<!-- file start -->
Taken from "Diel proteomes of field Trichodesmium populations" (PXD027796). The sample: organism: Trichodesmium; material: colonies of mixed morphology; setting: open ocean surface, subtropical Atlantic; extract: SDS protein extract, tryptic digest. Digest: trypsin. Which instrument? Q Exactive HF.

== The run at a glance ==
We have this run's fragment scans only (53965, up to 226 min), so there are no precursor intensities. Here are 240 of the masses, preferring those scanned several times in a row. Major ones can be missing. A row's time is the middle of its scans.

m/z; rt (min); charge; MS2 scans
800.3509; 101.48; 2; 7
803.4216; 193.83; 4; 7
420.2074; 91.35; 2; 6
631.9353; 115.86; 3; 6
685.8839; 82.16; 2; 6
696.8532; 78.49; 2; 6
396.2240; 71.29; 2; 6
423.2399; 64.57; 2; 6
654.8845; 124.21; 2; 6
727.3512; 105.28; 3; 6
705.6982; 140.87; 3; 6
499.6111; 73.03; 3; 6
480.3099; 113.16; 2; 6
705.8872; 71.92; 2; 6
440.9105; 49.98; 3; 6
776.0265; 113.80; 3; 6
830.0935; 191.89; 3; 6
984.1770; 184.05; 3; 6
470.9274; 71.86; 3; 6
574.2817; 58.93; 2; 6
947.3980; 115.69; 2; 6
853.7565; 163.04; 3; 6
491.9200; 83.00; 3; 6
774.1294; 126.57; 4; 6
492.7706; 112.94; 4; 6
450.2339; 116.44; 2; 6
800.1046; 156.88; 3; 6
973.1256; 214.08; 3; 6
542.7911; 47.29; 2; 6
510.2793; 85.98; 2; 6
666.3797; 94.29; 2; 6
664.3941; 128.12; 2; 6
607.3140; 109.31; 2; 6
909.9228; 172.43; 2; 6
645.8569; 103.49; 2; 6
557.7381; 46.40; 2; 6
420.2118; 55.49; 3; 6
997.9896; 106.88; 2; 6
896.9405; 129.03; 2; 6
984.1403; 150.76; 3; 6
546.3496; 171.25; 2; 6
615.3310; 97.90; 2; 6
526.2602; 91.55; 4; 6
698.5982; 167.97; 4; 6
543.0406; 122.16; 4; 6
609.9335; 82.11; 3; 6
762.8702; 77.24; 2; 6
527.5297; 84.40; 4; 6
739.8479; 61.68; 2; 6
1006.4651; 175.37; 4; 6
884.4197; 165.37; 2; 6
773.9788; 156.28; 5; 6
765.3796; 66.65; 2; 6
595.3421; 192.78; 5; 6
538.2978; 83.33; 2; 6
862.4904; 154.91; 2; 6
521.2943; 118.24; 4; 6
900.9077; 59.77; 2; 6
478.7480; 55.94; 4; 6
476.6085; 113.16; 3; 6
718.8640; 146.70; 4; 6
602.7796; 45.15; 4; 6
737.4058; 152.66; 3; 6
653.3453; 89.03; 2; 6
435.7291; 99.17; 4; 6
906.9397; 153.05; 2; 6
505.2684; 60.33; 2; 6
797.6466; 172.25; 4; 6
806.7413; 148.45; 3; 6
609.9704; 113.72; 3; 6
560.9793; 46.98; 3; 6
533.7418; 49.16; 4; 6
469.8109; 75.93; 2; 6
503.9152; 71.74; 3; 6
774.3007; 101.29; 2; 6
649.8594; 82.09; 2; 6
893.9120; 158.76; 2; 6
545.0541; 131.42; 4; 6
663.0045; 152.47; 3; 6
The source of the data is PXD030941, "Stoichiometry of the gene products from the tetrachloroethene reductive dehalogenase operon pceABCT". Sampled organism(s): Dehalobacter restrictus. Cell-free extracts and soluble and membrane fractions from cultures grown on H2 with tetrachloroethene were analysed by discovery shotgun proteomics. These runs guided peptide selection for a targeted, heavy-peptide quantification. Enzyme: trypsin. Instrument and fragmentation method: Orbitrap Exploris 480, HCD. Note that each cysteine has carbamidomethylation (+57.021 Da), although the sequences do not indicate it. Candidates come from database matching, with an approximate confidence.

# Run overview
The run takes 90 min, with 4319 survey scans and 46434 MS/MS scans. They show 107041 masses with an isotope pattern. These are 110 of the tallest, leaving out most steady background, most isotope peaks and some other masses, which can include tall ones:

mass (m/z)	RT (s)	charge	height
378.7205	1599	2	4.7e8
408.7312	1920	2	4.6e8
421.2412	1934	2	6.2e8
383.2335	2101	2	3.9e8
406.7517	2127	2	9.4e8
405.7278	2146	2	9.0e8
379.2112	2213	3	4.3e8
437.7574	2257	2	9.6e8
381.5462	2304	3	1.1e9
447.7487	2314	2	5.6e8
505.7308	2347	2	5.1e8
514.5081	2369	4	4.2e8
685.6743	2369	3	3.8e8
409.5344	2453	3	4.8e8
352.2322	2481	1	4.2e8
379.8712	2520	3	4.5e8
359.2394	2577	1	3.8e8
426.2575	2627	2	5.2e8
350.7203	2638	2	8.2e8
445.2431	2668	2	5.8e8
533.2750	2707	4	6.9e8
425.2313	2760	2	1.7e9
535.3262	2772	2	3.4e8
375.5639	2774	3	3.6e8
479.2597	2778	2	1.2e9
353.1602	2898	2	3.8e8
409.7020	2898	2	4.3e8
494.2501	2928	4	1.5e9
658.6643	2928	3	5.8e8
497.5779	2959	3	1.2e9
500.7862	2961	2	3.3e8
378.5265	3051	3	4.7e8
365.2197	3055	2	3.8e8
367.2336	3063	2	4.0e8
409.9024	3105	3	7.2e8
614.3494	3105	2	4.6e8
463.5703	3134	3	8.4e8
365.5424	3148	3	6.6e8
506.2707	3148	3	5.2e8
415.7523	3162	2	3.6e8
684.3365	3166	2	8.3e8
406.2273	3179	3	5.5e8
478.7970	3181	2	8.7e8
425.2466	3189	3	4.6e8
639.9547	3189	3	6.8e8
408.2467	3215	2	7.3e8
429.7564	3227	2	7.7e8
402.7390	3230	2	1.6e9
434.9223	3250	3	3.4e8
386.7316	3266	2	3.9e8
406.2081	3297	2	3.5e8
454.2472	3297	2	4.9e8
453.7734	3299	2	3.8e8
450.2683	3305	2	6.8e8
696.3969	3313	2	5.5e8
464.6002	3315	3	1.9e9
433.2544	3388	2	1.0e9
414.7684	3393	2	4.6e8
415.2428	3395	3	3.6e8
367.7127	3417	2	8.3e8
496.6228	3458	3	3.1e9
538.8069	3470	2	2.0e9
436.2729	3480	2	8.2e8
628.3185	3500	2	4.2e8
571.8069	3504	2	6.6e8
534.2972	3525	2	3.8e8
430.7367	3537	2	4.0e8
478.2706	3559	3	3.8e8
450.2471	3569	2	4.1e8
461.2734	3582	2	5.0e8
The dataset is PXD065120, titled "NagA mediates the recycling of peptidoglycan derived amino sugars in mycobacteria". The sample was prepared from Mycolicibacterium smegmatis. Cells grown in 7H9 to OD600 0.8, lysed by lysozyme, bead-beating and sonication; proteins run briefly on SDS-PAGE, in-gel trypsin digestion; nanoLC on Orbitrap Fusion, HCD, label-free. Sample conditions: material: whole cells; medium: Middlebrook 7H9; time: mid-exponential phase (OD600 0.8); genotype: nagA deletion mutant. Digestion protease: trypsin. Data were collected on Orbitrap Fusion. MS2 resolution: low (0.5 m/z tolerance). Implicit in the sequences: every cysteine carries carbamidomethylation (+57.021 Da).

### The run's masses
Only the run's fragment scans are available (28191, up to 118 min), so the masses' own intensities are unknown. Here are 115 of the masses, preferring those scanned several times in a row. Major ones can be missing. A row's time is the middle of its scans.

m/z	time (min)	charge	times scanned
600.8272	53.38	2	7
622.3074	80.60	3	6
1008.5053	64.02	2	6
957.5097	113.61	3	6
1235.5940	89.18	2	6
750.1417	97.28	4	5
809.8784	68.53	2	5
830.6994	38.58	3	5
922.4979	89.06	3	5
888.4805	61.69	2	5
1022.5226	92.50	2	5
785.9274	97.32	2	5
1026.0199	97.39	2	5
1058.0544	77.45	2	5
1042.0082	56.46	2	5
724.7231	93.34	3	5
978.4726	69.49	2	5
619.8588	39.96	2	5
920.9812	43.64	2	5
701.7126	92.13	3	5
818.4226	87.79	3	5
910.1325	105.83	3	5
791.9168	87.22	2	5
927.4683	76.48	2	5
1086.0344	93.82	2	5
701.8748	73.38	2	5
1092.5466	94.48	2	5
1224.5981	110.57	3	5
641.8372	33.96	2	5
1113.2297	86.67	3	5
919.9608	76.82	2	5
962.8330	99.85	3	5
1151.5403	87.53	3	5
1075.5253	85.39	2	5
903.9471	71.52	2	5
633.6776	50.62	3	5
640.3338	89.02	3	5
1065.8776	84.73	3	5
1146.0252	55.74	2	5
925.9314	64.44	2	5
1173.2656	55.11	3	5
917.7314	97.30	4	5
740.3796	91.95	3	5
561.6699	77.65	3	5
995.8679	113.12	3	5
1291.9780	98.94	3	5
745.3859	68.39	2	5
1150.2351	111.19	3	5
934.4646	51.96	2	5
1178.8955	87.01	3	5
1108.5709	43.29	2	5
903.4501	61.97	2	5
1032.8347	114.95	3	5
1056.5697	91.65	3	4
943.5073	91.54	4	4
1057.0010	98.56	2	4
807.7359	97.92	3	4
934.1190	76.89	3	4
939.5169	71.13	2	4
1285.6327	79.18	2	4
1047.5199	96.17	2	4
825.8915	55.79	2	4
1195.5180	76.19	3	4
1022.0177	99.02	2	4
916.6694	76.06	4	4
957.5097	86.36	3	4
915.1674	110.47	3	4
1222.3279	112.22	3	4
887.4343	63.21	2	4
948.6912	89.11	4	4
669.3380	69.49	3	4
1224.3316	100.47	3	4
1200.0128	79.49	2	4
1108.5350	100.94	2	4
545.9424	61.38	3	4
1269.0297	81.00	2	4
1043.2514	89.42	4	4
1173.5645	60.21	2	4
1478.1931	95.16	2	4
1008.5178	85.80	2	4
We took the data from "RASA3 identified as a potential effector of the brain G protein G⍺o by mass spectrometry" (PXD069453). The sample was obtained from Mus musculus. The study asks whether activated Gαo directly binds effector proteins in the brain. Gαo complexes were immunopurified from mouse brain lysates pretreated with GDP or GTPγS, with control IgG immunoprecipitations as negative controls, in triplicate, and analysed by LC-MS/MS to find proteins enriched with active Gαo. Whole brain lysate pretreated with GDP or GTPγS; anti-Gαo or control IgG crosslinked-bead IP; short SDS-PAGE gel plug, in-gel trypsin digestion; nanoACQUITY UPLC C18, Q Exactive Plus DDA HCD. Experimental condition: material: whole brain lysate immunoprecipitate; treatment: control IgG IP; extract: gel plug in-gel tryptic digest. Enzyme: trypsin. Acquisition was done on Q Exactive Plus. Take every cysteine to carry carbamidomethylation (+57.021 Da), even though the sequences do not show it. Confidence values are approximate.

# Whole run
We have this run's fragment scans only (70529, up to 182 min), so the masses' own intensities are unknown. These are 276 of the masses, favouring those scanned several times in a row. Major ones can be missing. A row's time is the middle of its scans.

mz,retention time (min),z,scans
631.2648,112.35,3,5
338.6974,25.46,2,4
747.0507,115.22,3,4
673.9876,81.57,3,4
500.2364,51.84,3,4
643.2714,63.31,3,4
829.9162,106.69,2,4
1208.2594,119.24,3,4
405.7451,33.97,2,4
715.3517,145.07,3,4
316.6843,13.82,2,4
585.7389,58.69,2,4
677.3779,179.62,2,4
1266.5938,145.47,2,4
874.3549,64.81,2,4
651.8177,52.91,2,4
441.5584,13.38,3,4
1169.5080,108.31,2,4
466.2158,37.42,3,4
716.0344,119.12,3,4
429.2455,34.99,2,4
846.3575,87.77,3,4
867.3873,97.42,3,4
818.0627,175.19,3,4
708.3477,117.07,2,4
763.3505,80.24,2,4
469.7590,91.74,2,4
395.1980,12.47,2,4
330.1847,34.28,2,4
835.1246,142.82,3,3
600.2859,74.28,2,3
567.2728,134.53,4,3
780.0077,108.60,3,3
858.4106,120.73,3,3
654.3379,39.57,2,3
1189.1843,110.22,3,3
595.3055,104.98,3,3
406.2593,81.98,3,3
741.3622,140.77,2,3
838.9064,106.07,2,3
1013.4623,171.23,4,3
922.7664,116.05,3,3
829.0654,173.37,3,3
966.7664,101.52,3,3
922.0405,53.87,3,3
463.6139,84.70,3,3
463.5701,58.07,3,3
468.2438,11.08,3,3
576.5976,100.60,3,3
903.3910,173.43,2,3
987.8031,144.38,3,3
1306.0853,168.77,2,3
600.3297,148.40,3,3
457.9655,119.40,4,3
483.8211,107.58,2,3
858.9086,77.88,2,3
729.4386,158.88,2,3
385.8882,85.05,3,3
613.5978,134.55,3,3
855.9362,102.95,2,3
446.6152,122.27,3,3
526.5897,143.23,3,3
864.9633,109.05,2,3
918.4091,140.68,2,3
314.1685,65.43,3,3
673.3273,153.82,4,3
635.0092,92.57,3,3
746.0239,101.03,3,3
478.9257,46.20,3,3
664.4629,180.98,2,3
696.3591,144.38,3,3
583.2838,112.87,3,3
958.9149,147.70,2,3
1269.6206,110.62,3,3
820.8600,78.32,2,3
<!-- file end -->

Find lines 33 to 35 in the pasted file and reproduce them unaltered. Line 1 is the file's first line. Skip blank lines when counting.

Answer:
542.7911; 47.29; 2; 6
510.2793; 85.98; 2; 6
666.3797; 94.29; 2; 6